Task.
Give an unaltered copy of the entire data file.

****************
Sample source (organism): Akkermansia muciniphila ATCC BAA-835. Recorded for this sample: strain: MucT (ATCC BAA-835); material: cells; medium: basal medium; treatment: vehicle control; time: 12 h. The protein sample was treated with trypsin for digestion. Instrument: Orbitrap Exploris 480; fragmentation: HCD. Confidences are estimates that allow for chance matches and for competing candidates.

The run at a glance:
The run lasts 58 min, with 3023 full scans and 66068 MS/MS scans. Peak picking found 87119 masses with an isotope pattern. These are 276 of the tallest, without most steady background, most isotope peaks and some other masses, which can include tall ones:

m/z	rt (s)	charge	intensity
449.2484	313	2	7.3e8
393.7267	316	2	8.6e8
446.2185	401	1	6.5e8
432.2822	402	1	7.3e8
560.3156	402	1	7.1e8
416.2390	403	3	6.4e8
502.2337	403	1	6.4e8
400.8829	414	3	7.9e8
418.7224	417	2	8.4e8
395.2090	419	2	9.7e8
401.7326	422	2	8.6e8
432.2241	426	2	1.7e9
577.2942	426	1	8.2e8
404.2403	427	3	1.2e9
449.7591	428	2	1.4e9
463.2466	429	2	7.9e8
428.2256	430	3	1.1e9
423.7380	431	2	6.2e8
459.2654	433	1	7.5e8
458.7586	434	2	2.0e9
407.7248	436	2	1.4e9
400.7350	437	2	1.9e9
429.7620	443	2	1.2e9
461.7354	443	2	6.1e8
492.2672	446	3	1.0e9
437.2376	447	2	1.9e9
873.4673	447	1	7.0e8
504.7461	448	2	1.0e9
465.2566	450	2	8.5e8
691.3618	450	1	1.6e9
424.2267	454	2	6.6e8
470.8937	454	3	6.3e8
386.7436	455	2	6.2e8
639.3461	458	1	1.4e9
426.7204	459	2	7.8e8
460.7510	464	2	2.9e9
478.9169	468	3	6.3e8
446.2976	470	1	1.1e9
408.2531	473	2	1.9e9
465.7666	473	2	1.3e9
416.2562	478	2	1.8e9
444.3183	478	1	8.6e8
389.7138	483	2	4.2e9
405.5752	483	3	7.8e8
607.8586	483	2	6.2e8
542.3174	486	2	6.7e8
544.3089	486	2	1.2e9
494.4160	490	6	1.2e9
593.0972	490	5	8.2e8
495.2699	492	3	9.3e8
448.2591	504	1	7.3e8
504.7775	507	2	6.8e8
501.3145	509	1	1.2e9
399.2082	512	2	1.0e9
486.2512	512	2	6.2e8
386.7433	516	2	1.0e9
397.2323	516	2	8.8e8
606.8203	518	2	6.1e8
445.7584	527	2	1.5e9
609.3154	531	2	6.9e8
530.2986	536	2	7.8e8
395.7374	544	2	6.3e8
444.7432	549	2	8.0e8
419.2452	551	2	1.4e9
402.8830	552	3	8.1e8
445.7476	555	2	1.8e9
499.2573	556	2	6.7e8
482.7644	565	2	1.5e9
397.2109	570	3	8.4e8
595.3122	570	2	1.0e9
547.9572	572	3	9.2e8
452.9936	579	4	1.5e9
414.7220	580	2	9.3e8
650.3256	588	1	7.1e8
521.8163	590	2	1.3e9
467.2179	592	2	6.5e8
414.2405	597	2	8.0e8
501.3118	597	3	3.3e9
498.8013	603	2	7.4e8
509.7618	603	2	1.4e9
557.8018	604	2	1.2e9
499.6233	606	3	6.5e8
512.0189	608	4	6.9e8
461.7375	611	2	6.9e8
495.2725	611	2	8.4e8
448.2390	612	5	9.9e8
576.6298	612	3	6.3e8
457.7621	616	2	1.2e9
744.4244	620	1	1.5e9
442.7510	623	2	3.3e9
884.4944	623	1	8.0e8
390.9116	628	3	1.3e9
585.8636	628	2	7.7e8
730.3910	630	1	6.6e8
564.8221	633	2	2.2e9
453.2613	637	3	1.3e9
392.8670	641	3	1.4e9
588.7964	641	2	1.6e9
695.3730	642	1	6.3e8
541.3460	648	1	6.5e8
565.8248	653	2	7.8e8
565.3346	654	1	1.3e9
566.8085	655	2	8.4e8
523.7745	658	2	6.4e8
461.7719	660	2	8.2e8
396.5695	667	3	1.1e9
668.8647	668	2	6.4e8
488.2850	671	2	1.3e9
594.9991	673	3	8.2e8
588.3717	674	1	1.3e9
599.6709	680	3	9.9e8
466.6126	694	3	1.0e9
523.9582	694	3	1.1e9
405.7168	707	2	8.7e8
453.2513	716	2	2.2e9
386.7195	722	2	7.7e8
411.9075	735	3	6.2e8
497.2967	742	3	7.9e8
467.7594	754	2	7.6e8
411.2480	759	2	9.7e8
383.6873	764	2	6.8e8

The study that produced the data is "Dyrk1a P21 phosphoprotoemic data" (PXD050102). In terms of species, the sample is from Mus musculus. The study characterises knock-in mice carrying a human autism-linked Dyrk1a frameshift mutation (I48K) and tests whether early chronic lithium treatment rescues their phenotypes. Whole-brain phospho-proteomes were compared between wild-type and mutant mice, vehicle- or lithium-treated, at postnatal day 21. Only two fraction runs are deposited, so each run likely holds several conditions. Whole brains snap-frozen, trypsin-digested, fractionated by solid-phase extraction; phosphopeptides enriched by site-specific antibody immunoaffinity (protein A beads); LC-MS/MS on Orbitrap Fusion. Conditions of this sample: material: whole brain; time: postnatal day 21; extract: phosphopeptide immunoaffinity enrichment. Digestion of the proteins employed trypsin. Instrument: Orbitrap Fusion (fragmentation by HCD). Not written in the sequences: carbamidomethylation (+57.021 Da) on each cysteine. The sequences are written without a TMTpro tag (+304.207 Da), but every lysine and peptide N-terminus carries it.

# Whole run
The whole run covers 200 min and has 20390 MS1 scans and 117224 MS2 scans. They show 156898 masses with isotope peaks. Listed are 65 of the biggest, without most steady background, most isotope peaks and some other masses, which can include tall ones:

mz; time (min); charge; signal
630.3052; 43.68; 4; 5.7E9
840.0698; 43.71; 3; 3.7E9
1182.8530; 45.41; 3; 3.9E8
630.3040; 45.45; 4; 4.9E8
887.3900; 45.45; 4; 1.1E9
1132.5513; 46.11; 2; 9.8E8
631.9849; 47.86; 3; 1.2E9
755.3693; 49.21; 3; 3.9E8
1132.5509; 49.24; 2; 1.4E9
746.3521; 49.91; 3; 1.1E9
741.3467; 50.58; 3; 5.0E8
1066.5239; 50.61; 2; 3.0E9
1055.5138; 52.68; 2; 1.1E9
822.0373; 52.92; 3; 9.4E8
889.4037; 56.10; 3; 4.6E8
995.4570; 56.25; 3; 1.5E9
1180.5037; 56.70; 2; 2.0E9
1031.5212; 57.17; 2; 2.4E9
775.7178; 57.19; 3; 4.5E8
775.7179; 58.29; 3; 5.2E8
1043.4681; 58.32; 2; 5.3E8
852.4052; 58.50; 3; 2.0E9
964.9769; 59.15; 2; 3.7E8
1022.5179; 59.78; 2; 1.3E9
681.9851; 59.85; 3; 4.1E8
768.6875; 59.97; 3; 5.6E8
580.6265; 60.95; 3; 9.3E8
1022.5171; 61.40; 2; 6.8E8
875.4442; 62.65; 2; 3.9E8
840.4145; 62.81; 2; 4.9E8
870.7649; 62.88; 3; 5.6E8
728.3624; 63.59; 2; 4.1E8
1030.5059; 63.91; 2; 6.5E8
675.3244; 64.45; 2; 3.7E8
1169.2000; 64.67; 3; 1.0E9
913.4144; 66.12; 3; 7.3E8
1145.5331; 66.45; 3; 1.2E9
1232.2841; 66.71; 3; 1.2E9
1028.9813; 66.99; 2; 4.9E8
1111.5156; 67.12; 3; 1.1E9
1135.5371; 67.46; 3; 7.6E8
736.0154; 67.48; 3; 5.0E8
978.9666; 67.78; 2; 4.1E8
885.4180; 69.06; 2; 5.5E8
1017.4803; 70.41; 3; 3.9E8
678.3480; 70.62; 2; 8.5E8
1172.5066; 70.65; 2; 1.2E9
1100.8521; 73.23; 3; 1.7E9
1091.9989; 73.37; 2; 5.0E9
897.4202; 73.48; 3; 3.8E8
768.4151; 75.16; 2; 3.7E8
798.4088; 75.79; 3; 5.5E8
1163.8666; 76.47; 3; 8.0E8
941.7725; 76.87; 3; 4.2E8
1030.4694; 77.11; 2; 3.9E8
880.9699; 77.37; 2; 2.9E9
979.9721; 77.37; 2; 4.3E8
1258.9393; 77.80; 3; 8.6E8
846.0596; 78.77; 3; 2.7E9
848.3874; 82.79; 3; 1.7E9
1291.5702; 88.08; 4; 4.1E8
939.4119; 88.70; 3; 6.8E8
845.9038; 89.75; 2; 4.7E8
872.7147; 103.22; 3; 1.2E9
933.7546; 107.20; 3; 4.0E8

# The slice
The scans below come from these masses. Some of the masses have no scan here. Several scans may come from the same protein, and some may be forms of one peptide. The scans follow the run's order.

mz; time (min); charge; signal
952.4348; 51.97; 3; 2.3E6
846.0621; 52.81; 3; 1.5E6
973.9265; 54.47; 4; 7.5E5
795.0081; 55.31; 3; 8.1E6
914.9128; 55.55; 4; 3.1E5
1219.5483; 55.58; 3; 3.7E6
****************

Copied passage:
Sample source (organism): Akkermansia muciniphila ATCC BAA-835. Recorded for this sample: strain: MucT (ATCC BAA-835); material: cells; medium: basal medium; treatment: vehicle control; time: 12 h. The protein sample was treated with trypsin for digestion. Instrument: Orbitrap Exploris 480; fragmentation: HCD. Confidences are estimates that allow for chance matches and for competing candidates.

The run at a glance:
The run lasts 58 min, with 3023 full scans and 66068 MS/MS scans. Peak picking found 87119 masses with an isotope pattern. These are 276 of the tallest, without most steady background, most isotope peaks and some other masses, which can include tall ones:

m/z	rt (s)	charge	intensity
449.2484	313	2	7.3e8
393.7267	316	2	8.6e8
446.2185	401	1	6.5e8
432.2822	402	1	7.3e8
560.3156	402	1	7.1e8
416.2390	403	3	6.4e8
502.2337	403	1	6.4e8
400.8829	414	3	7.9e8
418.7224	417	2	8.4e8
395.2090	419	2	9.7e8
401.7326	422	2	8.6e8
432.2241	426	2	1.7e9
577.2942	426	1	8.2e8
404.2403	427	3	1.2e9
449.7591	428	2	1.4e9
463.2466	429	2	7.9e8
428.2256	430	3	1.1e9
423.7380	431	2	6.2e8
459.2654	433	1	7.5e8
458.7586	434	2	2.0e9
407.7248	436	2	1.4e9
400.7350	437	2	1.9e9
429.7620	443	2	1.2e9
461.7354	443	2	6.1e8
492.2672	446	3	1.0e9
437.2376	447	2	1.9e9
873.4673	447	1	7.0e8
504.7461	448	2	1.0e9
465.2566	450	2	8.5e8
691.3618	450	1	1.6e9
424.2267	454	2	6.6e8
470.8937	454	3	6.3e8
386.7436	455	2	6.2e8
639.3461	458	1	1.4e9
426.7204	459	2	7.8e8
460.7510	464	2	2.9e9
478.9169	468	3	6.3e8
446.2976	470	1	1.1e9
408.2531	473	2	1.9e9
465.7666	473	2	1.3e9
416.2562	478	2	1.8e9
444.3183	478	1	8.6e8
389.7138	483	2	4.2e9
405.5752	483	3	7.8e8
607.8586	483	2	6.2e8
542.3174	486	2	6.7e8
544.3089	486	2	1.2e9
494.4160	490	6	1.2e9
593.0972	490	5	8.2e8
495.2699	492	3	9.3e8
448.2591	504	1	7.3e8
504.7775	507	2	6.8e8
501.3145	509	1	1.2e9
399.2082	512	2	1.0e9
486.2512	512	2	6.2e8
386.7433	516	2	1.0e9
397.2323	516	2	8.8e8
606.8203	518	2	6.1e8
445.7584	527	2	1.5e9
609.3154	531	2	6.9e8
530.2986	536	2	7.8e8
395.7374	544	2	6.3e8
444.7432	549	2	8.0e8
419.2452	551	2	1.4e9
402.8830	552	3	8.1e8
445.7476	555	2	1.8e9
499.2573	556	2	6.7e8
482.7644	565	2	1.5e9
397.2109	570	3	8.4e8
595.3122	570	2	1.0e9
547.9572	572	3	9.2e8
452.9936	579	4	1.5e9
414.7220	580	2	9.3e8
650.3256	588	1	7.1e8
521.8163	590	2	1.3e9
467.2179	592	2	6.5e8
414.2405	597	2	8.0e8
501.3118	597	3	3.3e9
498.8013	603	2	7.4e8
509.7618	603	2	1.4e9
557.8018	604	2	1.2e9
499.6233	606	3	6.5e8
512.0189	608	4	6.9e8
461.7375	611	2	6.9e8
495.2725	611	2	8.4e8
448.2390	612	5	9.9e8
576.6298	612	3	6.3e8
457.7621	616	2	1.2e9
744.4244	620	1	1.5e9
442.7510	623	2	3.3e9
884.4944	623	1	8.0e8
390.9116	628	3	1.3e9
585.8636	628	2	7.7e8
730.3910	630	1	6.6e8
564.8221	633	2	2.2e9
453.2613	637	3	1.3e9
392.8670	641	3	1.4e9
588.7964	641	2	1.6e9
695.3730	642	1	6.3e8
541.3460	648	1	6.5e8
565.8248	653	2	7.8e8
565.3346	654	1	1.3e9
566.8085	655	2	8.4e8
523.7745	658	2	6.4e8
461.7719	660	2	8.2e8
396.5695	667	3	1.1e9
668.8647	668	2	6.4e8
488.2850	671	2	1.3e9
594.9991	673	3	8.2e8
588.3717	674	1	1.3e9
599.6709	680	3	9.9e8
466.6126	694	3	1.0e9
523.9582	694	3	1.1e9
405.7168	707	2	8.7e8
453.2513	716	2	2.2e9
386.7195	722	2	7.7e8
411.9075	735	3	6.2e8
497.2967	742	3	7.9e8
467.7594	754	2	7.6e8
411.2480	759	2	9.7e8
383.6873	764	2	6.8e8

The study that produced the data is "Dyrk1a P21 phosphoprotoemic data" (PXD050102). In terms of species, the sample is from Mus musculus. The study characterises knock-in mice carrying a human autism-linked Dyrk1a frameshift mutation (I48K) and tests whether early chronic lithium treatment rescues their phenotypes. Whole-brain phospho-proteomes were compared between wild-type and mutant mice, vehicle- or lithium-treated, at postnatal day 21. Only two fraction runs are deposited, so each run likely holds several conditions. Whole brains snap-frozen, trypsin-digested, fractionated by solid-phase extraction; phosphopeptides enriched by site-specific antibody immunoaffinity (protein A beads); LC-MS/MS on Orbitrap Fusion. Conditions of this sample: material: whole brain; time: postnatal day 21; extract: phosphopeptide immunoaffinity enrichment. Digestion of the proteins employed trypsin. Instrument: Orbitrap Fusion (fragmentation by HCD). Not written in the sequences: carbamidomethylation (+57.021 Da) on each cysteine. The sequences are written without a TMTpro tag (+304.207 Da), but every lysine and peptide N-terminus carries it.

# Whole run
The whole run covers 200 min and has 20390 MS1 scans and 117224 MS2 scans. They show 156898 masses with isotope peaks. Listed are 65 of the biggest, without most steady background, most isotope peaks and some other masses, which can include tall ones:

mz; time (min); charge; signal
630.3052; 43.68; 4; 5.7E9
840.0698; 43.71; 3; 3.7E9
1182.8530; 45.41; 3; 3.9E8
630.3040; 45.45; 4; 4.9E8
887.3900; 45.45; 4; 1.1E9
1132.5513; 46.11; 2; 9.8E8
631.9849; 47.86; 3; 1.2E9
755.3693; 49.21; 3; 3.9E8
1132.5509; 49.24; 2; 1.4E9
746.3521; 49.91; 3; 1.1E9
741.3467; 50.58; 3; 5.0E8
1066.5239; 50.61; 2; 3.0E9
1055.5138; 52.68; 2; 1.1E9
822.0373; 52.92; 3; 9.4E8
889.4037; 56.10; 3; 4.6E8
995.4570; 56.25; 3; 1.5E9
1180.5037; 56.70; 2; 2.0E9
1031.5212; 57.17; 2; 2.4E9
775.7178; 57.19; 3; 4.5E8
775.7179; 58.29; 3; 5.2E8
1043.4681; 58.32; 2; 5.3E8
852.4052; 58.50; 3; 2.0E9
964.9769; 59.15; 2; 3.7E8
1022.5179; 59.78; 2; 1.3E9
681.9851; 59.85; 3; 4.1E8
768.6875; 59.97; 3; 5.6E8
580.6265; 60.95; 3; 9.3E8
1022.5171; 61.40; 2; 6.8E8
875.4442; 62.65; 2; 3.9E8
840.4145; 62.81; 2; 4.9E8
870.7649; 62.88; 3; 5.6E8
728.3624; 63.59; 2; 4.1E8
1030.5059; 63.91; 2; 6.5E8
675.3244; 64.45; 2; 3.7E8
1169.2000; 64.67; 3; 1.0E9
913.4144; 66.12; 3; 7.3E8
1145.5331; 66.45; 3; 1.2E9
1232.2841; 66.71; 3; 1.2E9
1028.9813; 66.99; 2; 4.9E8
1111.5156; 67.12; 3; 1.1E9
1135.5371; 67.46; 3; 7.6E8
736.0154; 67.48; 3; 5.0E8
978.9666; 67.78; 2; 4.1E8
885.4180; 69.06; 2; 5.5E8
1017.4803; 70.41; 3; 3.9E8
678.3480; 70.62; 2; 8.5E8
1172.5066; 70.65; 2; 1.2E9
1100.8521; 73.23; 3; 1.7E9
1091.9989; 73.37; 2; 5.0E9
897.4202; 73.48; 3; 3.8E8
768.4151; 75.16; 2; 3.7E8
798.4088; 75.79; 3; 5.5E8
1163.8666; 76.47; 3; 8.0E8
941.7725; 76.87; 3; 4.2E8
1030.4694; 77.11; 2; 3.9E8
880.9699; 77.37; 2; 2.9E9
979.9721; 77.37; 2; 4.3E8
1258.9393; 77.80; 3; 8.6E8
846.0596; 78.77; 3; 2.7E9
848.3874; 82.79; 3; 1.7E9
1291.5702; 88.08; 4; 4.1E8
939.4119; 88.70; 3; 6.8E8
845.9038; 89.75; 2; 4.7E8
872.7147; 103.22; 3; 1.2E9
933.7546; 107.20; 3; 4.0E8

# The slice
The scans below come from these masses. Some of the masses have no scan here. Several scans may come from the same protein, and some may be forms of one peptide. The scans follow the run's order.

mz; time (min); charge; signal
952.4348; 51.97; 3; 2.3E6
846.0621; 52.81; 3; 1.5E6
973.9265; 54.47; 4; 7.5E5
795.0081; 55.31; 3; 8.1E6
914.9128; 55.55; 4; 3.1E5
1219.5483; 55.58; 3; 3.7E6